Saturday, August 15, 2015

The Irrational Fear of the Loony Left

Lately the left side of the political spectrum is picking up some steam among more liberal minded political circles. Progressives are moving further in that direction; reacting to years of increasing income inequality, and the dominance of neo-conservative austerity economics. More progressive, socialist leaning parties and candidates have been making a splash in America, the UK, and Canada. But the narrative in the media is always the same. Fear mongering about the economy, more relaxed immigration, and weakness on terrorism. Progressive policies scare big business, with candidates saying crazy things like how they want to make sure that everyone can live affordably and that maybe we shouldn't give all our money to corporations and instead create a fairer society. Even crazier, the idea that we need to regulate banks, that privatization of services isn't always a good idea, and that the richest of the rich should actually pay their fair share of taxes instead of hiding their money offshore. Or that maybe we need to be more active in developing green energy instead of fracking. Are these really such ridiculous ideas?

Right now in the UK, the Labour Party is in disarray. They are up in arms because the so called  hard line socialist Jeremy Corbyn might win the Labour leadership. And that his ideas are actually popular among the average Labour voter. Tony Blair warned that the sky would fall if they elected him, and that the Labour Party would be relegated to nothingness if he was to lead them. But the reality is that Labour lots almost all of its seats in Scotland, and it wasn't because they were too far to the left.

People think that Corbyn promotes the failed old school Labour left policies that Blair tried hard to eradicate to make Labour electable in the 90s. But things have changed since the 90s. The deep recession and decades of failed trickle down economics have moved the political landscape. Millennials are less conservative than their parents were, and are starting to approach the age where they are  more likely to vote in large numbers. People on the left, particularly in Scotland, who would have voted Labour were unimpressed in the last election because they saw Labour as being no different in their policies than the Conservatives. Progressives won't be inspired by policies that are no different than right wing ones. The truth is that Labour shouldn't fear going to the left, because there are actually a lot of voters on the left, who if properly motivated, will get out to vote. These are people who are anti austerity, anti big business and big banks, for sustainable development, and shrinking the gap between rich and poor. The party that stands for those things will get those votes.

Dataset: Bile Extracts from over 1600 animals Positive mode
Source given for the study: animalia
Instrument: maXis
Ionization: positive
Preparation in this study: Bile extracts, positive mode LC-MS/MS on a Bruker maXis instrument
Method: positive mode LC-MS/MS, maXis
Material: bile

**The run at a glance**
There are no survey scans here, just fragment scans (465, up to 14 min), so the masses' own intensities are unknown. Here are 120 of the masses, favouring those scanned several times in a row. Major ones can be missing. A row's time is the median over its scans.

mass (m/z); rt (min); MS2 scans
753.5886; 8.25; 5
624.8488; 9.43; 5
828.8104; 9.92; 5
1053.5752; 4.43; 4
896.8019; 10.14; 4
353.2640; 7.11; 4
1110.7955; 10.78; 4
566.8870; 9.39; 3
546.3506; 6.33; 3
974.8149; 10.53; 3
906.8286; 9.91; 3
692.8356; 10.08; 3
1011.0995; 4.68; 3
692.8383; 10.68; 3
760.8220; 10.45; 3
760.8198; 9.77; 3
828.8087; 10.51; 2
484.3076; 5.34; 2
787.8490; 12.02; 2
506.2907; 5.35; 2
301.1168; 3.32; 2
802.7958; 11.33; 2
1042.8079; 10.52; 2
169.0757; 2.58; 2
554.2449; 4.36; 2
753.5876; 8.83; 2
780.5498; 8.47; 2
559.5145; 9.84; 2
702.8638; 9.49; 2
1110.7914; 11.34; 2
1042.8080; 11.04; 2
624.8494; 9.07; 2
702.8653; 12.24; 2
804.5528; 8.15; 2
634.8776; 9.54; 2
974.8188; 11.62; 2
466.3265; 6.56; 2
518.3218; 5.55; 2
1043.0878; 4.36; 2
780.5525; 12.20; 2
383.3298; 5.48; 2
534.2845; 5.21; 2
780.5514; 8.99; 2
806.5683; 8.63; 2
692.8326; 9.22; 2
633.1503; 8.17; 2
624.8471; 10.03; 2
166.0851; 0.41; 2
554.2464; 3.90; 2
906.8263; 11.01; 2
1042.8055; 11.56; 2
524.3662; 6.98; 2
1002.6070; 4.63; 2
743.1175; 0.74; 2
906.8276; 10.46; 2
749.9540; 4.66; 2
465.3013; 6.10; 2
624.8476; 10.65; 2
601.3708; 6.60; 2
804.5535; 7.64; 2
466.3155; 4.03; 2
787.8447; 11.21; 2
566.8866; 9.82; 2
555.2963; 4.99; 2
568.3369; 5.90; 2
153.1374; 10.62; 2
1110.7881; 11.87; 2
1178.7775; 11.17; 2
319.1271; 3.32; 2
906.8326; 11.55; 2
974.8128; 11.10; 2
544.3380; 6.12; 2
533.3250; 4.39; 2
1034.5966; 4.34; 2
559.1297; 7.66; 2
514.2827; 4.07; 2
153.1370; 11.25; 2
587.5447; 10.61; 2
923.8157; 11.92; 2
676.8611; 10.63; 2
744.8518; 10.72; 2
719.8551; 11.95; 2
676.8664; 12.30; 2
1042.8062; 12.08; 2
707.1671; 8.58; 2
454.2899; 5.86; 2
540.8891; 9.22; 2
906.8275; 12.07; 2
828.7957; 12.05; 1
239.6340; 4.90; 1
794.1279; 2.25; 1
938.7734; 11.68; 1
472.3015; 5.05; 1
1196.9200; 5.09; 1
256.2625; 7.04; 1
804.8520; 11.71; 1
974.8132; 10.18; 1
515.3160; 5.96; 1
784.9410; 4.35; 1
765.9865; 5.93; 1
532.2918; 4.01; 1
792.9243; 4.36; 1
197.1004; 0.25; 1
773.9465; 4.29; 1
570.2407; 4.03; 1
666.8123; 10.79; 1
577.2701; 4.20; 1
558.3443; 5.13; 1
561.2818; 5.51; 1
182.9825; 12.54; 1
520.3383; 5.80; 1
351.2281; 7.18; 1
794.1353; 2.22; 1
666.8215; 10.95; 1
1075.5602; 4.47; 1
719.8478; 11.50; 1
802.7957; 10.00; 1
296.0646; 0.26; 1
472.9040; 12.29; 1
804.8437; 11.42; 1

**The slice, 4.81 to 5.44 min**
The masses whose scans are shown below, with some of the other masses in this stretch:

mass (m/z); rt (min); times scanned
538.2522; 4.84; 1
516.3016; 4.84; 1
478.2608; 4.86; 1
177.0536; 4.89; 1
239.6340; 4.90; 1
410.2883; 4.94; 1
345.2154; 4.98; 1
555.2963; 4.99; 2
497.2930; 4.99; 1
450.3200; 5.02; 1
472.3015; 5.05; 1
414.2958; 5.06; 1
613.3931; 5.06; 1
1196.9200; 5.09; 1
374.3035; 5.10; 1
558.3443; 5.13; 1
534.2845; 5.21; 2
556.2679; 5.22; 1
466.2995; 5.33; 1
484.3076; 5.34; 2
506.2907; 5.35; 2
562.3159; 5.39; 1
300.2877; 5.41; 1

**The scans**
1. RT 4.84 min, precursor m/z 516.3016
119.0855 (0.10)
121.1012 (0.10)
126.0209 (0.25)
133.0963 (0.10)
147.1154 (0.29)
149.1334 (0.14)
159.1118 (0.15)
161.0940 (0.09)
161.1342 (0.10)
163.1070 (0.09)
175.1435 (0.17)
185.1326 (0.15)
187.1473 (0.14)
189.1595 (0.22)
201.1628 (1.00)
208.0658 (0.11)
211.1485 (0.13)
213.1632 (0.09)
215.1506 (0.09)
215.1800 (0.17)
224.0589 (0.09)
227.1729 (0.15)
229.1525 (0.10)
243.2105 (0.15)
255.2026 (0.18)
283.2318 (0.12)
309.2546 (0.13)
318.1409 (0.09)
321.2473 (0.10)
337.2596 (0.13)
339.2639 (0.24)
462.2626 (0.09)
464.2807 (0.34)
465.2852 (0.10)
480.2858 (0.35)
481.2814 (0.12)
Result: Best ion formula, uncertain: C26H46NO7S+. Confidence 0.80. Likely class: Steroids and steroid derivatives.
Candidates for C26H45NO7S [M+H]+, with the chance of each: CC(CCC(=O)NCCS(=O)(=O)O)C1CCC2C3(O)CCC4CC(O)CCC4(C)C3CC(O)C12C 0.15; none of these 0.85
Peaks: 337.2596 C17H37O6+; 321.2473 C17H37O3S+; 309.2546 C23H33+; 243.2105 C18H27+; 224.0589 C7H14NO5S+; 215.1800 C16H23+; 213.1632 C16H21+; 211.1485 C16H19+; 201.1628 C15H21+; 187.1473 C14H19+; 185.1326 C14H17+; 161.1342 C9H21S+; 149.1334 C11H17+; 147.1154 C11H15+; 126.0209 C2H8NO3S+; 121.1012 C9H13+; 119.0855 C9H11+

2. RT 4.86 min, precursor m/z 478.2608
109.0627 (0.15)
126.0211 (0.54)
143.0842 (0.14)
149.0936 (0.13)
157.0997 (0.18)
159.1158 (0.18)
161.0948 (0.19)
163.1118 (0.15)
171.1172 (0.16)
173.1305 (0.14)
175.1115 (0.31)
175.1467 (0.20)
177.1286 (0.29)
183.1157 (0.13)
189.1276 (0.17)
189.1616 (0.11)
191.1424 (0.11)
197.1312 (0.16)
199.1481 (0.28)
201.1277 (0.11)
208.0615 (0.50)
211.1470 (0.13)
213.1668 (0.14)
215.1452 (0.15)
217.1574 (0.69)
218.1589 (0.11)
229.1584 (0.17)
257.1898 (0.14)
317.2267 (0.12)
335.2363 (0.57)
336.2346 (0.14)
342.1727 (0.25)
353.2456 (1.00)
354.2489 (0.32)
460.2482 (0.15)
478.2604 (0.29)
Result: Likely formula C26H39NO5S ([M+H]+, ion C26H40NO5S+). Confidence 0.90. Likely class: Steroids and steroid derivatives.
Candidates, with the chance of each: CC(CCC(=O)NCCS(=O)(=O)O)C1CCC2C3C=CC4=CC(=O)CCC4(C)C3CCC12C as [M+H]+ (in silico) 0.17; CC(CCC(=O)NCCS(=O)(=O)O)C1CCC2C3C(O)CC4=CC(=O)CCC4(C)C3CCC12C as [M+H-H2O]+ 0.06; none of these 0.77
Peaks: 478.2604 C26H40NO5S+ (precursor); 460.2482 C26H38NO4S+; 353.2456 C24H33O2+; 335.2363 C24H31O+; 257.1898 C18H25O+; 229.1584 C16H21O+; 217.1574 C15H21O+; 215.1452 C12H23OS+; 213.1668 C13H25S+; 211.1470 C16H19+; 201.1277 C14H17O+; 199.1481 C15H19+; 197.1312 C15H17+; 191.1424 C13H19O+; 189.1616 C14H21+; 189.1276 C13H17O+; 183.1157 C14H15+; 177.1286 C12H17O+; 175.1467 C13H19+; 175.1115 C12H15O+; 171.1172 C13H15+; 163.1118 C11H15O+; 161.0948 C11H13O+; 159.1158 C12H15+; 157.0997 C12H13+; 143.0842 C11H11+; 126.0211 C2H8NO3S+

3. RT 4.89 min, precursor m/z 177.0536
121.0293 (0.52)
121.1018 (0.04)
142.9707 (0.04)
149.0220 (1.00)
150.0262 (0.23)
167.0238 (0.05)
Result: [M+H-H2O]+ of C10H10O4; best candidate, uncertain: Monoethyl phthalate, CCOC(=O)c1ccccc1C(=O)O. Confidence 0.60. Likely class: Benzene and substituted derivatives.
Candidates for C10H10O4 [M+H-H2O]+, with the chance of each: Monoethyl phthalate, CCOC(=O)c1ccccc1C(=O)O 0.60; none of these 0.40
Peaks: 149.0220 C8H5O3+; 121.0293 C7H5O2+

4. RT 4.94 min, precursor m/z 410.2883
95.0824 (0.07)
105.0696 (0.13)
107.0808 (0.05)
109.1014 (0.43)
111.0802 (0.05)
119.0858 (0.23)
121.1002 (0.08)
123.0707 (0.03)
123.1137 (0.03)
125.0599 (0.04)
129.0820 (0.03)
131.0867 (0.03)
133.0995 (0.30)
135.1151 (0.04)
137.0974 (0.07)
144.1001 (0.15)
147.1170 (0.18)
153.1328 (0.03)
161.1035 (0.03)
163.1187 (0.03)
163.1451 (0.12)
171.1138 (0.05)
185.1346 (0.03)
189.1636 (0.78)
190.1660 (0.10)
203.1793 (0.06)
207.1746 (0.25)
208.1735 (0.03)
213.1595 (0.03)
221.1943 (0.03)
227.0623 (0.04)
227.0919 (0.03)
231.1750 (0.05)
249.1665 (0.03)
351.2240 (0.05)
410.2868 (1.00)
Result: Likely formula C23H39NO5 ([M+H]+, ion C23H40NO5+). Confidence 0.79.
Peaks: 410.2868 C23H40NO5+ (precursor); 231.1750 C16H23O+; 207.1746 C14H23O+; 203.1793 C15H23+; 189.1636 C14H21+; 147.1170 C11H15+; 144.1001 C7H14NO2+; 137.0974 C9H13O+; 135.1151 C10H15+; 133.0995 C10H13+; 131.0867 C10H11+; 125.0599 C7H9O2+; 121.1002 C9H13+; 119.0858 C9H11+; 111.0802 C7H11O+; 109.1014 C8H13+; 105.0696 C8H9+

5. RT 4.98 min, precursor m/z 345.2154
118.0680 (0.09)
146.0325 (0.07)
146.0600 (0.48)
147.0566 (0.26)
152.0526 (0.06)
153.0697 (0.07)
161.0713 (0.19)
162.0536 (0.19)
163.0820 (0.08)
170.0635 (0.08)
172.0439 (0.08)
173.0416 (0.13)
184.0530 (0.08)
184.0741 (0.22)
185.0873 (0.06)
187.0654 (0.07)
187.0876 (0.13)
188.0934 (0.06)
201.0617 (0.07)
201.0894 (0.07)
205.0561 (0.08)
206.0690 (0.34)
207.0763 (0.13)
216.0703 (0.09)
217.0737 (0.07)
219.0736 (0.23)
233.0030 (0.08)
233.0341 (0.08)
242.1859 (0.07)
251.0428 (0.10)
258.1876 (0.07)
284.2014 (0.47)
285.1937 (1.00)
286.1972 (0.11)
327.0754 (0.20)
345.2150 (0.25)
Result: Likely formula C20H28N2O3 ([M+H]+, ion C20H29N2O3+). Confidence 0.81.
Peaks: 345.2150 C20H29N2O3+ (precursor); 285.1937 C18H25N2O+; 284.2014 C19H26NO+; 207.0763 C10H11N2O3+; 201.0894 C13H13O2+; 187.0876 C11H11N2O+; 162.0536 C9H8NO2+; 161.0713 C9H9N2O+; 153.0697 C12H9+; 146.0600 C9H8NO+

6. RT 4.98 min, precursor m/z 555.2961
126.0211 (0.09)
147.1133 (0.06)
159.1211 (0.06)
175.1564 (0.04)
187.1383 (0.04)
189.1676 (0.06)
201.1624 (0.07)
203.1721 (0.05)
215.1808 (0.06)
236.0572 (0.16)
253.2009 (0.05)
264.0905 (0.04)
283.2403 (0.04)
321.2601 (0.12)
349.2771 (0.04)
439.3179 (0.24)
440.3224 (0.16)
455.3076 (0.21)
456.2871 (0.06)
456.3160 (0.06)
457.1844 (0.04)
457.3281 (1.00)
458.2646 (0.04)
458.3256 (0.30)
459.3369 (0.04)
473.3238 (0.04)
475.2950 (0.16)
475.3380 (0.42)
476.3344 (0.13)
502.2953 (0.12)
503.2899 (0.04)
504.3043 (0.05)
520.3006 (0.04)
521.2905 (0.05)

Similarly, in the US Presidential race, Bernie Sanders, a very left wing candidate by American standards, is picking up steam in his race against Hillary Clinton. He appeals to the growing progressive political movement online, and these people are the ones coming out in huge numbers to support him. Some might say he is a long shot, but they would be wise not to count him out just because he is "too far to the left". Hillary Clinton is not all that palatable to the left wing of the Democratic Party, and many younger voters are turning to Sanders, with his very consistent views about making America more equitable and strengthening the shrinking middle class.

In Canada, the social democratic NDP are leading in the polls during the current election, and what was once seen as a fringe socialist party is now a serious contender, with its leader Tom Mulcair leading in favorability ratings. The Liberal Party; the so called 'natural governing  party of Canada' is seeing its fortunes rise, but many progressives do not think their policies go far enough, and are choosing instead to park their votes with Mulcair and the NDP, as a stark reaction to 10 years of neo-conservative rule by Stephen Harper's Conservatives.

It also seems that the more the media and big business try to discredit the left, the more support their leaders and parties get, even in the case of Sanders who was completely ignored by the mainstream media until recently, but whose following online helped him to rise in the polls. It's not the 90s anymore. We have learned that making the rich richer doesn't help grow the economy. People are tired of mainstream politicians, and old governing parties, and those on the left are going further to the left to find options. And when the people realize that these choices are actually electable, their popularity surges. Time to stop fearing the loony left, because it's not going anywhere.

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